The UK mortgage market is stuck in the doldrums as high interest rates put off house buyers.
Lending is forecast to grow just 1.5 per cent in 2023 and 2 per cent in 2024 – the smallest increase over a two-year period in a decade, according to data from EY.
It comes as consumers remain spooked by high interest rates and inflation – forcing them to retreat from plans to buy new homes and take on a mortgage.
The forecast for 2023 is the weakest since 2011.
This slowing demand has led to net mortgage lending to average just £300m per month from January to September 2023.
In the doldrums: Lending is forecast to grow just 1.5 per cent in 2023 and 2 per cent in 2024
This compares to £5.7billion in same period in 2022, at a time when mortgage approvals were around 40 per cent higher. The housing market boomed during the pandemic when buyers took advantage of a stamp-duty holiday.
And although EY has predicted mortgage demand will pick up through 2025, this is dependent on inflation continuing to fall and interest rate reductions next year.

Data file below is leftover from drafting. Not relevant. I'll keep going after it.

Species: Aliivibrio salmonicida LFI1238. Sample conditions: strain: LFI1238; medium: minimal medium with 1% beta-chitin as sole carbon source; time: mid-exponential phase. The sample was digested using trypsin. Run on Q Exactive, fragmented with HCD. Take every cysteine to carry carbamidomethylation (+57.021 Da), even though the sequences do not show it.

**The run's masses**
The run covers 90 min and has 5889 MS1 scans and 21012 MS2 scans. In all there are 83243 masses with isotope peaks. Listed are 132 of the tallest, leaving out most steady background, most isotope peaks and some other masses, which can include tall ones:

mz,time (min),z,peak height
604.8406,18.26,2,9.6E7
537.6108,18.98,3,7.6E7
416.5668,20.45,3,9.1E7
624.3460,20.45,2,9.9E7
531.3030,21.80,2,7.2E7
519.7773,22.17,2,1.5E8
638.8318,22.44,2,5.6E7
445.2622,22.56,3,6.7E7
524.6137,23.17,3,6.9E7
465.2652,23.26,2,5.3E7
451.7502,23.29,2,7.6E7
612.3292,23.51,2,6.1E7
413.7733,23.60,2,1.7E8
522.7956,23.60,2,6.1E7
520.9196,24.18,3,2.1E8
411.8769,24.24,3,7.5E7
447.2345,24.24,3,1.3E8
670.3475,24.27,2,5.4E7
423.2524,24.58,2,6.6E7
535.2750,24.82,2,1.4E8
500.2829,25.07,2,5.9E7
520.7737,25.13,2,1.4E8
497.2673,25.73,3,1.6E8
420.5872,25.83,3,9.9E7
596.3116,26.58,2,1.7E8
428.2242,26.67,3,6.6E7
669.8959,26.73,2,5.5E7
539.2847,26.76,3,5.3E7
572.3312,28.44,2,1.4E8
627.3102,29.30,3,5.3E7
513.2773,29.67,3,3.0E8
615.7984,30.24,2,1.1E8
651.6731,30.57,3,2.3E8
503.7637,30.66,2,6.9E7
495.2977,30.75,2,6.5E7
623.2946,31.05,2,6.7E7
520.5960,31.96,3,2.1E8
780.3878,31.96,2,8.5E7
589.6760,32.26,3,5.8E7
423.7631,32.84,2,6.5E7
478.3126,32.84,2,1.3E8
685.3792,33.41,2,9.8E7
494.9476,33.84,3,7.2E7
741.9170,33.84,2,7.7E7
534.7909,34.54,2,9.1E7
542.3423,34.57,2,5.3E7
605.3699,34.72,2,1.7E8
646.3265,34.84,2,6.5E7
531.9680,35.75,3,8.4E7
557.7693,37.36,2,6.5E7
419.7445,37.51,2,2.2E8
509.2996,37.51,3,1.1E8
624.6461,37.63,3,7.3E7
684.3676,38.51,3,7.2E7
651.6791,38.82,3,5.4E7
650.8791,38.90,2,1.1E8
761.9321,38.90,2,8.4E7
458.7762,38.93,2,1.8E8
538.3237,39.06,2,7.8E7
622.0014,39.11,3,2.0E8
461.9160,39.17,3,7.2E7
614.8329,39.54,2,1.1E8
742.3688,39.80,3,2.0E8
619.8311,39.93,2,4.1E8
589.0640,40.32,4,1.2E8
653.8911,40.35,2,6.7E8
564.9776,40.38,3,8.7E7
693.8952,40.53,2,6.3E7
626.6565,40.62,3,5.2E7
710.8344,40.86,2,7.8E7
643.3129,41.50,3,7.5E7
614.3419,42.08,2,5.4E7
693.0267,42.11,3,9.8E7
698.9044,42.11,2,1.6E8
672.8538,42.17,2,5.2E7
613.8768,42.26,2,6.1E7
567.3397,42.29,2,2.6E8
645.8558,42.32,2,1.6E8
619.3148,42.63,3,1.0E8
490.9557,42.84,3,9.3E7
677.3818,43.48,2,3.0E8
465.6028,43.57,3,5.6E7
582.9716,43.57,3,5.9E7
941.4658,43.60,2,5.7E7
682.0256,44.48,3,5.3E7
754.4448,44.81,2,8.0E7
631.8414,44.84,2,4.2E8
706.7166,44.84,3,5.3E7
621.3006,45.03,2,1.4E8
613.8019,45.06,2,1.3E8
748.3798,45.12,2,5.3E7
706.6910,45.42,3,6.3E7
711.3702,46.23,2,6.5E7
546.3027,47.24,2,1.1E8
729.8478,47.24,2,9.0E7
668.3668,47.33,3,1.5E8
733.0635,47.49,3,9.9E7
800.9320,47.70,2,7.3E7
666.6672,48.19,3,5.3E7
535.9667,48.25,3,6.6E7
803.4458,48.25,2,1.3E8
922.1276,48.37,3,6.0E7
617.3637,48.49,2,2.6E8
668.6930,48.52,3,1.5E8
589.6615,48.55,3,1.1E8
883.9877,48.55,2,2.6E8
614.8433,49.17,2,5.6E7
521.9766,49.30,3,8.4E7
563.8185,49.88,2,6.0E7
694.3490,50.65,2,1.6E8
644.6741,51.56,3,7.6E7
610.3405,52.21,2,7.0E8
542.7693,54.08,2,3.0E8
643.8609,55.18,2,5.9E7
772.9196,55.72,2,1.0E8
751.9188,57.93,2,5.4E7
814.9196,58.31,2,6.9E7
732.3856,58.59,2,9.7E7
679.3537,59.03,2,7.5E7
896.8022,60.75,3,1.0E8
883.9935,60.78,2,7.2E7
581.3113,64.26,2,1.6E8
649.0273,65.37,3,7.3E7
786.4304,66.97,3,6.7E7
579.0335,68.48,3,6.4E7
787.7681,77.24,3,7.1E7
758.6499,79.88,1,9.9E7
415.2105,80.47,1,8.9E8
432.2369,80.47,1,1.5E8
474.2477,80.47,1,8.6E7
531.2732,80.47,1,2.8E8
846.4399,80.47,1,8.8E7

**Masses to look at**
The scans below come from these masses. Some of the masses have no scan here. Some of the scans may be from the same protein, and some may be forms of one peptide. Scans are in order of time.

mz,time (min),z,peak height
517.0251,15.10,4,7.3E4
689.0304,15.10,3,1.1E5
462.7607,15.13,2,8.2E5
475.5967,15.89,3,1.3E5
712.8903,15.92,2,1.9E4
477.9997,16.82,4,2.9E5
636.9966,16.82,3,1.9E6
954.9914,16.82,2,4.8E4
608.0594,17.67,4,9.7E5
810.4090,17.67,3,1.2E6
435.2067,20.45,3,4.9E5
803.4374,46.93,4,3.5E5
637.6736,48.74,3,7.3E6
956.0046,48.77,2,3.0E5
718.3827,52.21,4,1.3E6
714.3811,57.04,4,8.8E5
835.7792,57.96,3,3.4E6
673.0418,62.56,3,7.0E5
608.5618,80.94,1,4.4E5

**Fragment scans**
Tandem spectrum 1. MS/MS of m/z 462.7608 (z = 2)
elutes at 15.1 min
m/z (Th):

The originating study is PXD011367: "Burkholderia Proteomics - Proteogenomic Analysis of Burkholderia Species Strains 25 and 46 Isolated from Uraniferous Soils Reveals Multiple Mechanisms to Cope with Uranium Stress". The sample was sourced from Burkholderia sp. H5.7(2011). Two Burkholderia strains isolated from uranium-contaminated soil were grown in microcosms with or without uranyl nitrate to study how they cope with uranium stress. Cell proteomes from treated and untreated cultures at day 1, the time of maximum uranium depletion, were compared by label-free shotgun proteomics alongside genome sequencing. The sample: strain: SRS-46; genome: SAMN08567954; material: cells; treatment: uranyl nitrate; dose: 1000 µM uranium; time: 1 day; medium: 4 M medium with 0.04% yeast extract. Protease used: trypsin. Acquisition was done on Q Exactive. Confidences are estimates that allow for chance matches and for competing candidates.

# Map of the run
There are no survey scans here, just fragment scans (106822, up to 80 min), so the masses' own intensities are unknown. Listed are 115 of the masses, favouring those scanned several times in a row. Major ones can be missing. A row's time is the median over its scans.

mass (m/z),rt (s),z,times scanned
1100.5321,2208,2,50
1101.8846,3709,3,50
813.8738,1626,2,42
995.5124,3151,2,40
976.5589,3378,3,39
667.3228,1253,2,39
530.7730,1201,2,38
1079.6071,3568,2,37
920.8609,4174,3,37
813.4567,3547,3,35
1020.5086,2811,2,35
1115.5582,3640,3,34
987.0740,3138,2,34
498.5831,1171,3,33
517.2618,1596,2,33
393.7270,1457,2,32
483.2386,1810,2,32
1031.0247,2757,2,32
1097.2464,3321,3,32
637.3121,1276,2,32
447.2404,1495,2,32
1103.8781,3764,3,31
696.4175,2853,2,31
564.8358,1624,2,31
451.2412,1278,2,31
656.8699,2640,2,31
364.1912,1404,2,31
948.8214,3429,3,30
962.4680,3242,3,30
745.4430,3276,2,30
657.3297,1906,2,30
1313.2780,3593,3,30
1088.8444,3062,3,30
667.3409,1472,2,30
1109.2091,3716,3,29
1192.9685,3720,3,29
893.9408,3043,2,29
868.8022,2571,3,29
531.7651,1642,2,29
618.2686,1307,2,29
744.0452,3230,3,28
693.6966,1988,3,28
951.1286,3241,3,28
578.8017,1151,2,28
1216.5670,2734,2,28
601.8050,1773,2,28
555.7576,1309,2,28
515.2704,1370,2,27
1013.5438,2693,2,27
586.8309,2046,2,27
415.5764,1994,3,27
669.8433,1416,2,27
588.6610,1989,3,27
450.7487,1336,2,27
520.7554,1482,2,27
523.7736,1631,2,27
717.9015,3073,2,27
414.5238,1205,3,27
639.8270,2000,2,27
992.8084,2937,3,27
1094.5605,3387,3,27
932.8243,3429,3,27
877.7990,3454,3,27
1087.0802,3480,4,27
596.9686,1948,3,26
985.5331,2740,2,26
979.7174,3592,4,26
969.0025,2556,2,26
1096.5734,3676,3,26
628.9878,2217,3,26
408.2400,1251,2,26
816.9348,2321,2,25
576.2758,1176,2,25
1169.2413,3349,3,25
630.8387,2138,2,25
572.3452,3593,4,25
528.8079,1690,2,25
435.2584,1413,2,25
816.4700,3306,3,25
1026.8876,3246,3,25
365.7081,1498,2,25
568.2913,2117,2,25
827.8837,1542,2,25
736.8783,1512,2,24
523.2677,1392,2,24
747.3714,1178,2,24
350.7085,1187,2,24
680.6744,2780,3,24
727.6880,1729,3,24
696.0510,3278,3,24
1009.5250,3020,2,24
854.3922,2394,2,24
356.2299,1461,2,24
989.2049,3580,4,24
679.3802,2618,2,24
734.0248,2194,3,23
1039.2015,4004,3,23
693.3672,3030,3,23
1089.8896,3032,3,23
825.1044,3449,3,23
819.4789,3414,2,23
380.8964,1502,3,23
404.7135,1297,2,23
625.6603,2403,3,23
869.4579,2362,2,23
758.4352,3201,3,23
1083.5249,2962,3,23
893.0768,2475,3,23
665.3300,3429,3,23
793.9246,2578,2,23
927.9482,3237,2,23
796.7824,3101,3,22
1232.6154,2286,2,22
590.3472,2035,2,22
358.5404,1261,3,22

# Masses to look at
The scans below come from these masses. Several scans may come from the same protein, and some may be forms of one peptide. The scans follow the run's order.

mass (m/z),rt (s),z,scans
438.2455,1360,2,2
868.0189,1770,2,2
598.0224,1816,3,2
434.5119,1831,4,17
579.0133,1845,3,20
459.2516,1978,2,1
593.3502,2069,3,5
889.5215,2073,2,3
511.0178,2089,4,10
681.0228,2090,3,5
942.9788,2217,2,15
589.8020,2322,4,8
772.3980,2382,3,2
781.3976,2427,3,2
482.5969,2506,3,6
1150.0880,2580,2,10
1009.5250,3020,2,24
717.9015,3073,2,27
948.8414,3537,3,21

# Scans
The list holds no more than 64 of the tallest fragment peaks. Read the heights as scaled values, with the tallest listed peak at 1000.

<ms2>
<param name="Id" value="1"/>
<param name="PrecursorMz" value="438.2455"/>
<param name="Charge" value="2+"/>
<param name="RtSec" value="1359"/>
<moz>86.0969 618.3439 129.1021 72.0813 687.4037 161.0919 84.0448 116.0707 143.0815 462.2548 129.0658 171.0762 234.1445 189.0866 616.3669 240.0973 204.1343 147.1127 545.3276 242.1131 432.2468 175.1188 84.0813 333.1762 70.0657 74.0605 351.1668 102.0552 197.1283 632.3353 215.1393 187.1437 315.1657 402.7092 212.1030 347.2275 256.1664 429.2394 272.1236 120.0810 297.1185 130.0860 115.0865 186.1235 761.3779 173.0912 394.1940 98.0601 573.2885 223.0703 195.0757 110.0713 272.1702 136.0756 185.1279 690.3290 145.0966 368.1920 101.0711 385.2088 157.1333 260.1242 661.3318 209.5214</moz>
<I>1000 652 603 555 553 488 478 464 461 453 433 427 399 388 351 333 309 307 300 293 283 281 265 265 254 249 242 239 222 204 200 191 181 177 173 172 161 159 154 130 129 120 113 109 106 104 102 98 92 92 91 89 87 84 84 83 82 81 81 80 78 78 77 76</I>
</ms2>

But the Bank of England squashed hopes last week that such cuts would be around the corner – holding interest rates for the second time in a row.
‘We’ll be watching closely to see if further rate increases are needed,’ Governor Andrew Bailey said. ‘It’s much too early to be thinking about rate cuts.’
His comments underscored tougher language in the Bank’s quarterly monetary policy report, which said that interest rate policy was ‘likely to need to be restrictive for an extended period of time’.
The hawkish message is likely to prove a bitter pill to swallow for millions of mortgage holders and businesses hoping that borrowing costs will ease. If latest market projections are right, there will be no rate cut until well into next year.
This backdrop is also set to worsen as the conflict in the Middle East and the ongoing war in Ukraine continue to create instability in the global economy.
Anna Anthony, partner at EY, said: ‘The UK is still on track to avoid recession this year, but the economic environment remains challenging.
‘Escalating geopolitical tensions around the world are another cause for concern, and it will be prudent for financial institutions to be prepared for further dips in consumer and business confidence.’